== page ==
Could my child have a learning disability?


So, your child is struggling in school and nothing is working. The idea pops in your head from time to time that maybe they have a learning disability? It’s something no parent wants to think about, but it’s important to have good information to help you make the best decisions for your child. Some signs you may be seeing are as follows according to the National Institute of Health.

You may notice one or more of these.

  • Difficulty reading or writing

  • Attention problems

  • Difficulties remembering

  • Disorganized

  • Insufficient coordination

They may also display the following symptoms.

  • Easily distracted

  • Inconsistent school performance

  • Difficulties finding the right things to say

  • Inappropriate responses in school or social settings

  • Immature way of speaking

  • Difficulties listening well

  • Problems adapting to change

  • Problems understanding words and concepts

Below you will find learning disabilities you may or may not be familiar with and information pertaining to each.

Dyslexia

People with dyslexia have trouble with letters, sounds, spelling and word recognition.

Common signs may include:

  • Failure to fully understand what others are saying

  • Difficulty organizing written and spoken language

  • Delayed ability to speak

  • Poor self-expression (for example, saying "thing" or "stuff" for words not recalled)

  • Difficulty learning new vocabulary, either through reading or hearing

  • Trouble learning foreign languages

  • Slowness in learning songs and rhymes

  • Slow reading as well as giving up on longer reading tasks

  • Difficulty understanding questions and following directions

  • Poor spelling

  • Difficulty recalling numbers in sequence (for example, telephone numbers and addresses)

  • Trouble distinguishing left from right

Dysgraphia

Dysgraphia is characterized by problems with writing. This disorder may cause a child to be tense and awkward when holding a pen or pencil, even to the extent of contorting his or her body. A child with poor handwriting that he or she does not outgrow may have dysgraphia.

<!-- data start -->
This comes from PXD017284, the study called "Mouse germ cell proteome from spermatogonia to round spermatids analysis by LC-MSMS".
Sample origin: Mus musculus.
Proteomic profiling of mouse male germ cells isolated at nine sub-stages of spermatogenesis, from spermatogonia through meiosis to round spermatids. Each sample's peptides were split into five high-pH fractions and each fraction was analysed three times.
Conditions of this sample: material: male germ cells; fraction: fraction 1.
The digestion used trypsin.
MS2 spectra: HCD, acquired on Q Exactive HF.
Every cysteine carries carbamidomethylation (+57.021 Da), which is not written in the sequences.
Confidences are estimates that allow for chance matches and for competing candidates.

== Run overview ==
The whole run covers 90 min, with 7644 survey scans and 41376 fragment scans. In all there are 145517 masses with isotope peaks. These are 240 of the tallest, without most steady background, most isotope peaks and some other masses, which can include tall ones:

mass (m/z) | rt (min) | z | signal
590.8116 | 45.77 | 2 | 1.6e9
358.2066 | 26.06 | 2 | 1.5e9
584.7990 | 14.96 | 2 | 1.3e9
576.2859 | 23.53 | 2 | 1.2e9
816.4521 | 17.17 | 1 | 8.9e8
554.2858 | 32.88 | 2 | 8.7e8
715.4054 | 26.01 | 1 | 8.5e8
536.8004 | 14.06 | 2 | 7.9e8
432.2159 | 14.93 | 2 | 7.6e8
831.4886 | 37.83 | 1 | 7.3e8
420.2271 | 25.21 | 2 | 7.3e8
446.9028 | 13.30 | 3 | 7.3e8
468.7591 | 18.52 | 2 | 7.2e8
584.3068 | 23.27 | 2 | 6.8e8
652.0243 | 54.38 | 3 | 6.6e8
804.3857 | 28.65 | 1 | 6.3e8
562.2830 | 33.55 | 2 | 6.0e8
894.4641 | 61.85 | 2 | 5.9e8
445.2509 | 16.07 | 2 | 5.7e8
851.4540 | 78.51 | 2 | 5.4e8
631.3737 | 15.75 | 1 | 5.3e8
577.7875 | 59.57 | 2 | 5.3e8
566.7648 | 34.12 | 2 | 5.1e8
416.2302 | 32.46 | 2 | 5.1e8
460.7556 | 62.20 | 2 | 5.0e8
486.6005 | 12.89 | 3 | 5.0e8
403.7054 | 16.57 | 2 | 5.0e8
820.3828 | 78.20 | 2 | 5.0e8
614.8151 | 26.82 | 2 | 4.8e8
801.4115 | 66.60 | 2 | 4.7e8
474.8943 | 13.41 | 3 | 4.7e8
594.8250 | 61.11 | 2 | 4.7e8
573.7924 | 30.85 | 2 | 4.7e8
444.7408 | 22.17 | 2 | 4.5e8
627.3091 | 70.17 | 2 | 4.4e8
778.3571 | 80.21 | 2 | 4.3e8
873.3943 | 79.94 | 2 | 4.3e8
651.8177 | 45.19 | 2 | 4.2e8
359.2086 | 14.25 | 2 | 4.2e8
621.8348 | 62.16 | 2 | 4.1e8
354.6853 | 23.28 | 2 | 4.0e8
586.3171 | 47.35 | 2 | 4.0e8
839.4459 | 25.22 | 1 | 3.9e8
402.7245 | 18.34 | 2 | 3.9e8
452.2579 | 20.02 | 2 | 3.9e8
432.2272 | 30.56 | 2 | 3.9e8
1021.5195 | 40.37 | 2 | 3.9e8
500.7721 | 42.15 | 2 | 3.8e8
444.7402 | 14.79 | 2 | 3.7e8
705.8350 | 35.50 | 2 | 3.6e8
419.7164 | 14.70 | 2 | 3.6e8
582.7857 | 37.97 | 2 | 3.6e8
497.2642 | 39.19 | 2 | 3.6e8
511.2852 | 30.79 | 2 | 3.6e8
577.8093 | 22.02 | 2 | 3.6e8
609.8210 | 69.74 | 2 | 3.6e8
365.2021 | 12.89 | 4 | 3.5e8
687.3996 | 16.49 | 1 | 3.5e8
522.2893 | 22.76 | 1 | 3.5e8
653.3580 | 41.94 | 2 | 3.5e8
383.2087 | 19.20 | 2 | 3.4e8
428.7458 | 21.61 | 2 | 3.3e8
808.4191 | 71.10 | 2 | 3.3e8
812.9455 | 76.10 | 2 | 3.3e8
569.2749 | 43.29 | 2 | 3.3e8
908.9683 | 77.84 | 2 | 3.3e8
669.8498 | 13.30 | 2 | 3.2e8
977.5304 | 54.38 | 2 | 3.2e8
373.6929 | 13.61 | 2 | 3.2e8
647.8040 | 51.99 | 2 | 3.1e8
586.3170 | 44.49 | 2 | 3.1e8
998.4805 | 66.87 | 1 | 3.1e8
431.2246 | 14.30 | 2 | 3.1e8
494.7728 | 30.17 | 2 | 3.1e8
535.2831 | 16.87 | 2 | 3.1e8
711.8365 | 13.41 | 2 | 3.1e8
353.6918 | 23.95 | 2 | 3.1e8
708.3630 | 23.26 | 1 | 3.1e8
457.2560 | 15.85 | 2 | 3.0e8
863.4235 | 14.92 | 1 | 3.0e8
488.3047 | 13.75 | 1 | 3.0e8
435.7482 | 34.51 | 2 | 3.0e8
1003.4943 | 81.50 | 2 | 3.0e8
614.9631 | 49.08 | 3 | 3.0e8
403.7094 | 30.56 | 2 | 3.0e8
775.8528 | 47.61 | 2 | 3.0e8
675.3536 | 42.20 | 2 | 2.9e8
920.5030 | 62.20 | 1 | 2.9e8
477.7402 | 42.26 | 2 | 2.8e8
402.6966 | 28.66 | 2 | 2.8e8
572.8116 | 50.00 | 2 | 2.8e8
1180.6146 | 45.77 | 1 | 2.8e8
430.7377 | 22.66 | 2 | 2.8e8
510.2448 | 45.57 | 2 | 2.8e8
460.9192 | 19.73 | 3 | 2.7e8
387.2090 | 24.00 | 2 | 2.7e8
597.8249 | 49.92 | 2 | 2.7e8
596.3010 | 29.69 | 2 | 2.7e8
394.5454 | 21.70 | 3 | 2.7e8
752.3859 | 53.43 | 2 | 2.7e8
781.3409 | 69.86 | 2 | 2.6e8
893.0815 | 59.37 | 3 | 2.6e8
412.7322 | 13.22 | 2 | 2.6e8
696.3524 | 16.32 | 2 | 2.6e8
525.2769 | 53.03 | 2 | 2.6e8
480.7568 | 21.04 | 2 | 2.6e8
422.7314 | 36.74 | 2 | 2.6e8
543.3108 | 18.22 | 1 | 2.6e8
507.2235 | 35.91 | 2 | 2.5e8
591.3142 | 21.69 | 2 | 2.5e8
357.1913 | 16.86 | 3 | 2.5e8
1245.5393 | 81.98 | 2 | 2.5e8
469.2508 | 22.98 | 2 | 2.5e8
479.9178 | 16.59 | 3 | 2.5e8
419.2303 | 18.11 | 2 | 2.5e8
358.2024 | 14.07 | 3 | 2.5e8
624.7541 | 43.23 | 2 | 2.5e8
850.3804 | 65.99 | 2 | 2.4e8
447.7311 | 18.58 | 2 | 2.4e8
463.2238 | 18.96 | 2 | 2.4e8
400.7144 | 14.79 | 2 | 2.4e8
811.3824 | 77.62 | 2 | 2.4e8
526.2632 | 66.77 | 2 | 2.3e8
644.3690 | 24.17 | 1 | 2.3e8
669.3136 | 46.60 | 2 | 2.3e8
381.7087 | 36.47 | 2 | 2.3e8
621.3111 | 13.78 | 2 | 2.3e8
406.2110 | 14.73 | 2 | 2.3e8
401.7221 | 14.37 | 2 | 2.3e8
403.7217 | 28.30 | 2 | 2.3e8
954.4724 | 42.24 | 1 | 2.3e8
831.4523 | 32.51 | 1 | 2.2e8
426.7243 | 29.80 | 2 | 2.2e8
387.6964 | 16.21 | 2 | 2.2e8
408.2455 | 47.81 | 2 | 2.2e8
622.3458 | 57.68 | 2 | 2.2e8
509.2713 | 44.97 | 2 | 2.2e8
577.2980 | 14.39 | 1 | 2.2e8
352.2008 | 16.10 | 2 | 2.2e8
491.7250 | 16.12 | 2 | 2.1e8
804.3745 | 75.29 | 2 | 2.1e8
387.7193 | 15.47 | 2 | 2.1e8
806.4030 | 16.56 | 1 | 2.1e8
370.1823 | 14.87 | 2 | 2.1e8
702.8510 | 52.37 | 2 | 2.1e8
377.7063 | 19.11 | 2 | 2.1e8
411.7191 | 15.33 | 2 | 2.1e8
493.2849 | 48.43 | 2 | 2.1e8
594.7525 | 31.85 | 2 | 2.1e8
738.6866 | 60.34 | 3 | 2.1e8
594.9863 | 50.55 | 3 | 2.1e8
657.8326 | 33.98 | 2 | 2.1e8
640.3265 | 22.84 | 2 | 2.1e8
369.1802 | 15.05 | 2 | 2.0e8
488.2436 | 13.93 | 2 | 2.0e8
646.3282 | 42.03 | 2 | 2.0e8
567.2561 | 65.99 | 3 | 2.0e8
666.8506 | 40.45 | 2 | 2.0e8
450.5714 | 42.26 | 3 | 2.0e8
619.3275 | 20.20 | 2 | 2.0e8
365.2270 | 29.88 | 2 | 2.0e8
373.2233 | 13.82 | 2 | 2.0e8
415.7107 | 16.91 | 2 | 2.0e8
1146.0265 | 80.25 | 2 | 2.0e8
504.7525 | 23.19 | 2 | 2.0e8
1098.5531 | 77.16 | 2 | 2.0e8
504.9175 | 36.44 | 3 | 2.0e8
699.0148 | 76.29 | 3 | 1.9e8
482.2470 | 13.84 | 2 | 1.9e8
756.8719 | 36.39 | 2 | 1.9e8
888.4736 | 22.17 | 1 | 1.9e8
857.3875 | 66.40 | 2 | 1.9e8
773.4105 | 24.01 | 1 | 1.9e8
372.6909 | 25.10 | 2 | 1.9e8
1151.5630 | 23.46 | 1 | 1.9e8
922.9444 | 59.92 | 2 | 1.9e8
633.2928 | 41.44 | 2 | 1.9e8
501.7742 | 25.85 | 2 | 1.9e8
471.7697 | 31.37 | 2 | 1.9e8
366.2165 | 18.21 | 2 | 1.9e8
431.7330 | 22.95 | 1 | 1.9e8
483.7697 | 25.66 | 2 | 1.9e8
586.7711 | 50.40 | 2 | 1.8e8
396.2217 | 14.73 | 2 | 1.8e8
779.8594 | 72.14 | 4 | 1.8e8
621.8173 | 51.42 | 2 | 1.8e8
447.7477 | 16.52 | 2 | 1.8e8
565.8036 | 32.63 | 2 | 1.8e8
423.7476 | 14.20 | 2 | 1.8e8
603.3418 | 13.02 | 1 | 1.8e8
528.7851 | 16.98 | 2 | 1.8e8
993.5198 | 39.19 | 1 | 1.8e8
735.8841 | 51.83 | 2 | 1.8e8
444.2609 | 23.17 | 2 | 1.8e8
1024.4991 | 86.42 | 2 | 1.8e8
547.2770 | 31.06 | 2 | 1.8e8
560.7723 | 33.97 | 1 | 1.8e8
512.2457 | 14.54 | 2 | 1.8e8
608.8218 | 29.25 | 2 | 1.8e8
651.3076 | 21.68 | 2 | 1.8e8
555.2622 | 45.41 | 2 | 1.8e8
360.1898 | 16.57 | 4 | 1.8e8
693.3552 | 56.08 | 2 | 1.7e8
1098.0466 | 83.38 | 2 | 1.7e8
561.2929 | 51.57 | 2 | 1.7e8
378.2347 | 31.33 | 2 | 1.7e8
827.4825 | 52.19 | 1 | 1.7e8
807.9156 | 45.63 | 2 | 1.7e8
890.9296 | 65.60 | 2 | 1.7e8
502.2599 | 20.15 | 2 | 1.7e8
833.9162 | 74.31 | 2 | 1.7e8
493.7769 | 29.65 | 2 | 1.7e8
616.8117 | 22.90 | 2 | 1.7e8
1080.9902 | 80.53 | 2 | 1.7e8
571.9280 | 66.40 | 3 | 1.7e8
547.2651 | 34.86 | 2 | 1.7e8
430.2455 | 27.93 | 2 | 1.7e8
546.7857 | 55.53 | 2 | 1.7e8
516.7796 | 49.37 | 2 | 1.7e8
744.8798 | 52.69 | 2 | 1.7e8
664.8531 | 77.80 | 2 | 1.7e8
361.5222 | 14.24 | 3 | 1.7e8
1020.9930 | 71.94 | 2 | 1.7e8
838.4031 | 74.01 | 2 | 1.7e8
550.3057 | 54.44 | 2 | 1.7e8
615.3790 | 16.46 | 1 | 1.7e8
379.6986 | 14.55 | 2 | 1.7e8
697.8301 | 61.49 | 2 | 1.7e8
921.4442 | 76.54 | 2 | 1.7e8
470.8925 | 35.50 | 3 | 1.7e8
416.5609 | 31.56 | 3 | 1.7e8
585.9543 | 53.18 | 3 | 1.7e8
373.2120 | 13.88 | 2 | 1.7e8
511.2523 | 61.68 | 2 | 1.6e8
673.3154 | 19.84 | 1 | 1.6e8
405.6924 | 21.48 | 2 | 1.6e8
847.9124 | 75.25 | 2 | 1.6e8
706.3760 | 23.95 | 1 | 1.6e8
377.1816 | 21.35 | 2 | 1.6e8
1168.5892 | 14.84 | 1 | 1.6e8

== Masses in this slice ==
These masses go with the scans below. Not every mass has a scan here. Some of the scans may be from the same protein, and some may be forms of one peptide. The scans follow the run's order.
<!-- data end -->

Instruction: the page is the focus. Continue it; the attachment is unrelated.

Other signs of this condition may include:

  • A strong dislike of writing and/or drawing

  • Problems with grammar

  • Trouble writing down ideas

  • A quick loss of energy and interest while writing

  • Trouble writing down thoughts in a logical sequence

  • Saying words out loud while writing

  • Leaving words unfinished or omitting them when writing sentences

Dyscalculia

Signs of this disability include problems understanding basic arithmetic concepts, like fractions, number lines, and positive and negative numbers.

Other symptoms may include:

  • Difficulty with math-related word problems

  • Trouble making change in cash transactions

  • Messiness in putting math problems on paper

  • Trouble recognizing logical information sequences (for example, steps in math problems)

  • Trouble with understanding the time sequence of events

  • Difficulty with verbally describing math processes

Dyspraxia

A person with dyspraxia has problems with motor tasks, like hand-eye coordination, that can interfere with learning.

Some other symptoms of this condition include:

  • Problems organizing oneself and one's things

  • Breaking things

  • Trouble with tasks that require hand-eye coordination, like coloring within the lines, assembling puzzles, and cutting precisely

  • Poor balance

  • Sensitivity to loud and/or repetitive noises, like the ticking of a clock

  • Sensitivity to touch, including irritation over bothersome-feeling clothing

However, it should be noted, these signs are not enough for a diagnosis. If you think your child may have a learning disability, please talk to your pediatrician. They can direct you appropriately.

All content gathered from the Department of Mental Health and Human Services.

“What Are the Indicators of Learning Disabilities?” Eunice Kennedy Shriver National Institute of Child Health and Human Development, U.S. Department of Health and Human Services, 1 Dec. 2016, www.nichd.nih.gov/health/topics/learning/conditioninfo/symptoms.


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